Worldly knowledge is acquired by the IM through study and investigation of measurable quantities. Spiritual knowledge can be obtained to some extent by study also. However, oftentimes, the most profound spiritual knowledge comes to us without active searching or any effort on our part except having an open mind and a desire to come closer to God.

Sometimes spiritual knowledge defies logic and ordinary understanding. It can come to us with an inexplicable certainty in its truth, while at the same time we do not how we know it or from where the knowledge came to us.

The two minds look at the world and existence quite differently. The IM primarily sees the here and now, while the SM senses there is much more to existence. Dominance by the IM may lead one to deny or overlook their spiritual nature. It may also lead one to question the existence of God or a Creator, as the IM favors (perhaps requires) measurement and proof over intuition and faith.

In contrast, the SM cares little about the material aspects of existence favoring instead expression of itself through inspiration, creativity, psychic connection, and emotions such as love and compassion.

How do the two aspects of mind reconcile with one another? The IM is essential in order for us to function in the material world. The SM brings meaning to the activities of the IM. The spiritual qualities of mentality moderate and guide the IM toward applications of its faculties that will be spiritually fulfilling and serve the greater good. I believe that a key element of our spiritual progression and evolution is for the SM to achieve dominance over the IM.

What is Spiritual Awareness?

And My light rose up... Copyright 2008 by Blair Atherton

And My light rose up…
Copyright 2008 by Blair Atherton

My personal spiritual experiences have led me to view what we mean by spiritual awareness differently than many people. Perhaps the most common and basic concept of spiritual awareness is simply an awareness of, or belief in, a higher being. I see this as a very limited and somewhat passive perspective.

My view of spiritual awareness is much more expansive and active. As discussed last week, this awareness most often begins with a belief in God, but spiritual awareness is not a belief, it is an experience.

As one’s spiritual awareness expands beyond basic belief, things happen. One begins to have inspirations and revelations. New knowledge and/or understanding blossom within us. Sometimes knowledge we already had springs forth with a new perspective, or takes on a deeper meaning and significance. This new meaning sometimes compels us to take action of some sort.

Expanding spiritual awareness and knowledge often bring with them new responsibilities that may require personal sacrifices. An example from my own spiritual evolution was the realization and belief that it is wrong to raise animals for food. This grew out of my expanding spiritual understanding of how all life forms are interconnected with each other and with the Source.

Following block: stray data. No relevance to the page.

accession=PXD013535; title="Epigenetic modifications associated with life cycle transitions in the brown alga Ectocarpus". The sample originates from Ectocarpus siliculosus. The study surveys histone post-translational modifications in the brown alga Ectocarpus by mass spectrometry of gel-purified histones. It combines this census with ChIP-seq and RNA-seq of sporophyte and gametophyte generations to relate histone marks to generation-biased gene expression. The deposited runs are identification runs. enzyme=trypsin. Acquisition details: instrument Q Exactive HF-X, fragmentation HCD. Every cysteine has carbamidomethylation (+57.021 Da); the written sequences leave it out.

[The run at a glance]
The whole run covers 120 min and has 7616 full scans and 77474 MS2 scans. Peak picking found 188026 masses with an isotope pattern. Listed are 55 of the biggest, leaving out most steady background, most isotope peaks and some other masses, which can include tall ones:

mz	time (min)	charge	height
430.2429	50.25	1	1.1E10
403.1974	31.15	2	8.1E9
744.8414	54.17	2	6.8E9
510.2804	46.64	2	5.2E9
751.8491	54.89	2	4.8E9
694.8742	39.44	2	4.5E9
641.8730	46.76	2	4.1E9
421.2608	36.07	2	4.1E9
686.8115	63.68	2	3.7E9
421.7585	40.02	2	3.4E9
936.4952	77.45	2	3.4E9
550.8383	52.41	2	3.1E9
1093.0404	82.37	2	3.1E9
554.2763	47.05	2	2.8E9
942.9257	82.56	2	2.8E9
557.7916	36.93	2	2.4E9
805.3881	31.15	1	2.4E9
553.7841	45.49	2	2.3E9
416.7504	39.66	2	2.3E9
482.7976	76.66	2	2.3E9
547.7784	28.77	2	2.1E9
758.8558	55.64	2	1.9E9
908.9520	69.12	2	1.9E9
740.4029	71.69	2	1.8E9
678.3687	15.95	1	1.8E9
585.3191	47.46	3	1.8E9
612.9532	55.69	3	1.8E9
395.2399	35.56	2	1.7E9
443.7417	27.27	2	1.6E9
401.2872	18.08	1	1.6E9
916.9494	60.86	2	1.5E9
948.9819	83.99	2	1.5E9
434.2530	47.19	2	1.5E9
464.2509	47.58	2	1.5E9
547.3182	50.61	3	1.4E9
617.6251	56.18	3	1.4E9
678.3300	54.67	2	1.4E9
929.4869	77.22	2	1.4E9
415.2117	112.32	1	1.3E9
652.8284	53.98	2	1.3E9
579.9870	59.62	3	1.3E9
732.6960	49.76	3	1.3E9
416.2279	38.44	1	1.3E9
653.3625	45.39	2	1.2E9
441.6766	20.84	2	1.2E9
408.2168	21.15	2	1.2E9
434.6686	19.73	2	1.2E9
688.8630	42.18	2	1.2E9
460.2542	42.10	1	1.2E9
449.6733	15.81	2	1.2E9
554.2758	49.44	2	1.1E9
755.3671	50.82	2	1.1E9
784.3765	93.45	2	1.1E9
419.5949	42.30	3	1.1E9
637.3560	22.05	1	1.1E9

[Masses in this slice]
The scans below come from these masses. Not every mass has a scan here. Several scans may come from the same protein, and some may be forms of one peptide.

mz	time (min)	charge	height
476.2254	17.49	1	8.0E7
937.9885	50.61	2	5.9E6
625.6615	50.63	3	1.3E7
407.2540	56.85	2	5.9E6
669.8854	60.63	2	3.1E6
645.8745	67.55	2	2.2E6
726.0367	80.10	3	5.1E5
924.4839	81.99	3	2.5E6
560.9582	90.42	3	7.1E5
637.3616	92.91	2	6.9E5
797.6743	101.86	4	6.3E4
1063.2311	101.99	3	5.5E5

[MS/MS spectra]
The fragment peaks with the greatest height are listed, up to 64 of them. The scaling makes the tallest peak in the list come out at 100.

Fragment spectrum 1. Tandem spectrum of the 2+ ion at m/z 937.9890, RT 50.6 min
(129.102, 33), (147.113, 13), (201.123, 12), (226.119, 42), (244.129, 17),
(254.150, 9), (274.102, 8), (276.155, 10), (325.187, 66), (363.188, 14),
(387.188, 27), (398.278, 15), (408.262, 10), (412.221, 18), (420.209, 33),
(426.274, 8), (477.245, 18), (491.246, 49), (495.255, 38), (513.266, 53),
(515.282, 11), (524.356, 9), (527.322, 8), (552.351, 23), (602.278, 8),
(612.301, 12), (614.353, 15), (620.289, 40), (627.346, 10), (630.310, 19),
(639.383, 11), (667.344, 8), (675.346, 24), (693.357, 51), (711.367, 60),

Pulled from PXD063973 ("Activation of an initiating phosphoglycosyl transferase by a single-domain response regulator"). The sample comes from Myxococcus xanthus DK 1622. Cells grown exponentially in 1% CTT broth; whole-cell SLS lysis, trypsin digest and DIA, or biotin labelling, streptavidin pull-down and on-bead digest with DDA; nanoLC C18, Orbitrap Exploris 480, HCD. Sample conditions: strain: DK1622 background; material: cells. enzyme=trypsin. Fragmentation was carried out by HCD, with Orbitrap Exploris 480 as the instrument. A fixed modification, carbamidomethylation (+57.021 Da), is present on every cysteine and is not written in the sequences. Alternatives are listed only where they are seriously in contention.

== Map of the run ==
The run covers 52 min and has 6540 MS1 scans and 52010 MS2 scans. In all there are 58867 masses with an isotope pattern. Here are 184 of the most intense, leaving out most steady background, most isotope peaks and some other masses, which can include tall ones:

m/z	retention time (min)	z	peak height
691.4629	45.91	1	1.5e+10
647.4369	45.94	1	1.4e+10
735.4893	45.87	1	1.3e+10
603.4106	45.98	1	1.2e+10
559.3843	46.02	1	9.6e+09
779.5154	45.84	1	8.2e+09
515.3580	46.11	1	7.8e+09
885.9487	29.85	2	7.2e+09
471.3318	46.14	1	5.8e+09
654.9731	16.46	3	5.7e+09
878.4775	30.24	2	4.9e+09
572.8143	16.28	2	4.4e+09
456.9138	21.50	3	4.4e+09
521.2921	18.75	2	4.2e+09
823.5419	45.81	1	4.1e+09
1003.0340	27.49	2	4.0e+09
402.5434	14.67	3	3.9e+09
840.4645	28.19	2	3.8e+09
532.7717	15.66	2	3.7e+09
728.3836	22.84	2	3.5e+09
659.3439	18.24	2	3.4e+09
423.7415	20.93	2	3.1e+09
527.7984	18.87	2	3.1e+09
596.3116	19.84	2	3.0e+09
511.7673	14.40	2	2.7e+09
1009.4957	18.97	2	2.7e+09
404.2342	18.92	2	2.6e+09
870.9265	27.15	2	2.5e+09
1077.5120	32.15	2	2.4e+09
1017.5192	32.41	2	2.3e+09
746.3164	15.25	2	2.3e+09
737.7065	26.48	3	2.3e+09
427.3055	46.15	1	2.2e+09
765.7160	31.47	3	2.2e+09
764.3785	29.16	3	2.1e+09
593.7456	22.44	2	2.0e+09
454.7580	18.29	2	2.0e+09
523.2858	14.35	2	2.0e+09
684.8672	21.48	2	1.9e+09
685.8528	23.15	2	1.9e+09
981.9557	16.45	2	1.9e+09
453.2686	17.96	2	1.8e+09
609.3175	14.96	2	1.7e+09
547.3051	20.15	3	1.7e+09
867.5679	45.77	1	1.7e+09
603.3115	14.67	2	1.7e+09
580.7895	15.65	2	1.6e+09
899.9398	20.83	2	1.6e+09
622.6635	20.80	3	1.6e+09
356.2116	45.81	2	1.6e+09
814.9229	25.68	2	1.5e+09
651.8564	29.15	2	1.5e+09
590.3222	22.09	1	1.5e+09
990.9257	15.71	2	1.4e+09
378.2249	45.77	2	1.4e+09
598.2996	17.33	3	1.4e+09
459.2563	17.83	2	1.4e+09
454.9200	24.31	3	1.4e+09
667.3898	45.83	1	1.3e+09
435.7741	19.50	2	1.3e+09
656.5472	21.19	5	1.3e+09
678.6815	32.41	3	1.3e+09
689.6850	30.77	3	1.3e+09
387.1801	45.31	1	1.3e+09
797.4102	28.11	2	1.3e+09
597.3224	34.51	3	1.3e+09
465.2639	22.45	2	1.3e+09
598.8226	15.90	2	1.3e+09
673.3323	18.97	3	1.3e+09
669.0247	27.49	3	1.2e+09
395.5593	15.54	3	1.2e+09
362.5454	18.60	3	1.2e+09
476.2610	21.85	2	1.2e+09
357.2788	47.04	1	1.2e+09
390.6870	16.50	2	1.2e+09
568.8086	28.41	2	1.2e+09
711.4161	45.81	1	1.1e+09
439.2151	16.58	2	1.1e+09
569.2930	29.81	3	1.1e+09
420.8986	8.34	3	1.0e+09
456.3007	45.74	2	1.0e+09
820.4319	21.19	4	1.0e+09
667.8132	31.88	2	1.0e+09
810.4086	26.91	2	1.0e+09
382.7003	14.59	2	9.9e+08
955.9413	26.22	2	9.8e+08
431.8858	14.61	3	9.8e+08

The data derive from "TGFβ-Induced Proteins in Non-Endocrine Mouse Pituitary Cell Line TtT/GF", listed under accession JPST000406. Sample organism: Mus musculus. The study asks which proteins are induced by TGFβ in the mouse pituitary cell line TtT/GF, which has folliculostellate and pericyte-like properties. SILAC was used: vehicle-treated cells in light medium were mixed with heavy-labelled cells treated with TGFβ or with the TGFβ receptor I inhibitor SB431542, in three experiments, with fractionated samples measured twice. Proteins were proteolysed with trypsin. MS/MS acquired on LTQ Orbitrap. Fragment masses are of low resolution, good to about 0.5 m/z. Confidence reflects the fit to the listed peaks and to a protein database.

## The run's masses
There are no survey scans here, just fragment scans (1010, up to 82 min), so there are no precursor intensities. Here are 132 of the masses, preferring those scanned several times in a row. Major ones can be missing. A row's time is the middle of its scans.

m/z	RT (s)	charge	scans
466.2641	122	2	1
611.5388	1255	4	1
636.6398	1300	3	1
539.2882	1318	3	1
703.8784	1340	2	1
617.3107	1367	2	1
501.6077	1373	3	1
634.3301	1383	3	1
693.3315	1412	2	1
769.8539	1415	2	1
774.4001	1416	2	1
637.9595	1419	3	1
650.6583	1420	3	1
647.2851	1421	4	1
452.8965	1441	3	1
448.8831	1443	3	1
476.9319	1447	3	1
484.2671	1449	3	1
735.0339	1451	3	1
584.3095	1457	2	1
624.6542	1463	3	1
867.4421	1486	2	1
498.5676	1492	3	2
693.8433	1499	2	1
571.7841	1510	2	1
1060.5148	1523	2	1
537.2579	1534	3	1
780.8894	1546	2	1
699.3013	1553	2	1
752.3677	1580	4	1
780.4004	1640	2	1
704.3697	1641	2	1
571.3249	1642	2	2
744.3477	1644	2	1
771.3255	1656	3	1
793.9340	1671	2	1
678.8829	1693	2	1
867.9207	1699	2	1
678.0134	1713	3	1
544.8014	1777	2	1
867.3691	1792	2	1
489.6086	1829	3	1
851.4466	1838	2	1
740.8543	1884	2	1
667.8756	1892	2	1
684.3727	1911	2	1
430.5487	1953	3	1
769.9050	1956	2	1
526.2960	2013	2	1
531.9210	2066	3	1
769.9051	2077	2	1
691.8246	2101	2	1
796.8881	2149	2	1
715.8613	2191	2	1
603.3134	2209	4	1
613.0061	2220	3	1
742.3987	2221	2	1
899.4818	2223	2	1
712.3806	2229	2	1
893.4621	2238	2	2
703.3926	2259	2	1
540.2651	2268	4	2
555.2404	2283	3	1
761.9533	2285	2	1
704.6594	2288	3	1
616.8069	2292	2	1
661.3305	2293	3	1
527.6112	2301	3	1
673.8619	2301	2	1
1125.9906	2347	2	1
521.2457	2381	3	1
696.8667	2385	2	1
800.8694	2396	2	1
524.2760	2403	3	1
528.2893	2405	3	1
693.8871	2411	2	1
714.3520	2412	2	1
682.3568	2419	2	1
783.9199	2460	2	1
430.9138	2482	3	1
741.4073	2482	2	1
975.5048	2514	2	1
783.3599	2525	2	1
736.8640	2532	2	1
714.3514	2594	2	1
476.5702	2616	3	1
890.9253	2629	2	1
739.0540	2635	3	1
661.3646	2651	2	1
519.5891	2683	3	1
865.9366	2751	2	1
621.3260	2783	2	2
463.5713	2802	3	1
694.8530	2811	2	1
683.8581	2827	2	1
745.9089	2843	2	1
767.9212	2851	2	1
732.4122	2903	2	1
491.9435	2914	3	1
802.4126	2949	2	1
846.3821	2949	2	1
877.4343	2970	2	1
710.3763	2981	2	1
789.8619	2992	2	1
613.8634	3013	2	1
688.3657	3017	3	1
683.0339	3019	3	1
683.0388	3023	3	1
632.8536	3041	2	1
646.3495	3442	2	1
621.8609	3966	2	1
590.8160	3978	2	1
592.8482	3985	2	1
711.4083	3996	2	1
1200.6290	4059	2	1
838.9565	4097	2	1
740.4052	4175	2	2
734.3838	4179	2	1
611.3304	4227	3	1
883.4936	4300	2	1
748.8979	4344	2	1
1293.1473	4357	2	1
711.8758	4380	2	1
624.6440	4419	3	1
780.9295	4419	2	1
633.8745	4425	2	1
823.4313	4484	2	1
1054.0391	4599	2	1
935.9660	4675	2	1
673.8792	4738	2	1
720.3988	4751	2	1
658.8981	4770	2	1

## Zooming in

I took responsibility for this revelation by committing to vegetarianism and I am now a staunch supporter of animal rights. As one acquires more spiritual knowledge, one must adapt their thinking and behavior to reflect that knowledge. This is why I refer to spirituality as a developmental or evolutionary process.

To experience a more expansive spiritual awareness, we must truly open our minds and put aside any preconceived notions and prejudices. If we want to experience deeper levels of spiritual awareness, all we need do is ask, but we must be willing to change in response to the spiritual knowledge and understanding we receive.

An Impediment to Our Spiritual Evolution

Garfish, Dominica, W.I. Copyright 2008 by Blair Atherton

Garfish, Dominica, W.I. Copyright 2008 by Blair Atherton

Nature is an all pervasive spirit of love and beauty that fills and nurtures all things. All living things are her offspring and each is loved equally by her. So too, all of her children should love one another to the same degree and without prejudice or favoritism.

Last week’s article on spirituality and nature raises issues about how we view and treat animals. These matters derive in part from the statement “If all things are a part of God, then all things are sacred and demand our reverence, respect, compassion, and protection.”

I believe that animals are at a higher level of consciousness than we may think. Each has its place and role in the spiritual ecology of our world. Animals have as much right to life and freedom as we.

As noted last week, it is our arrogance and self serving nature that leads us to view animals as inferior and/or as food items put here for our consumption. I believe deep inside of me that it is wrong to raise animals for food. For me, it is a fundamental spiritual truth that compelled me to become a vegetarian.

Like any wrong, raising animals in large numbers for food has consequences. Negative impacts on the environment like pollution and global warming are a few examples of the consequential damages of the meat industry (for more details see the author’s note below). There is also a huge toll on the spiritual progression of those who eat meat, support the farming of animals for food, or otherwise refuse to believe that animal life is as precious as human life.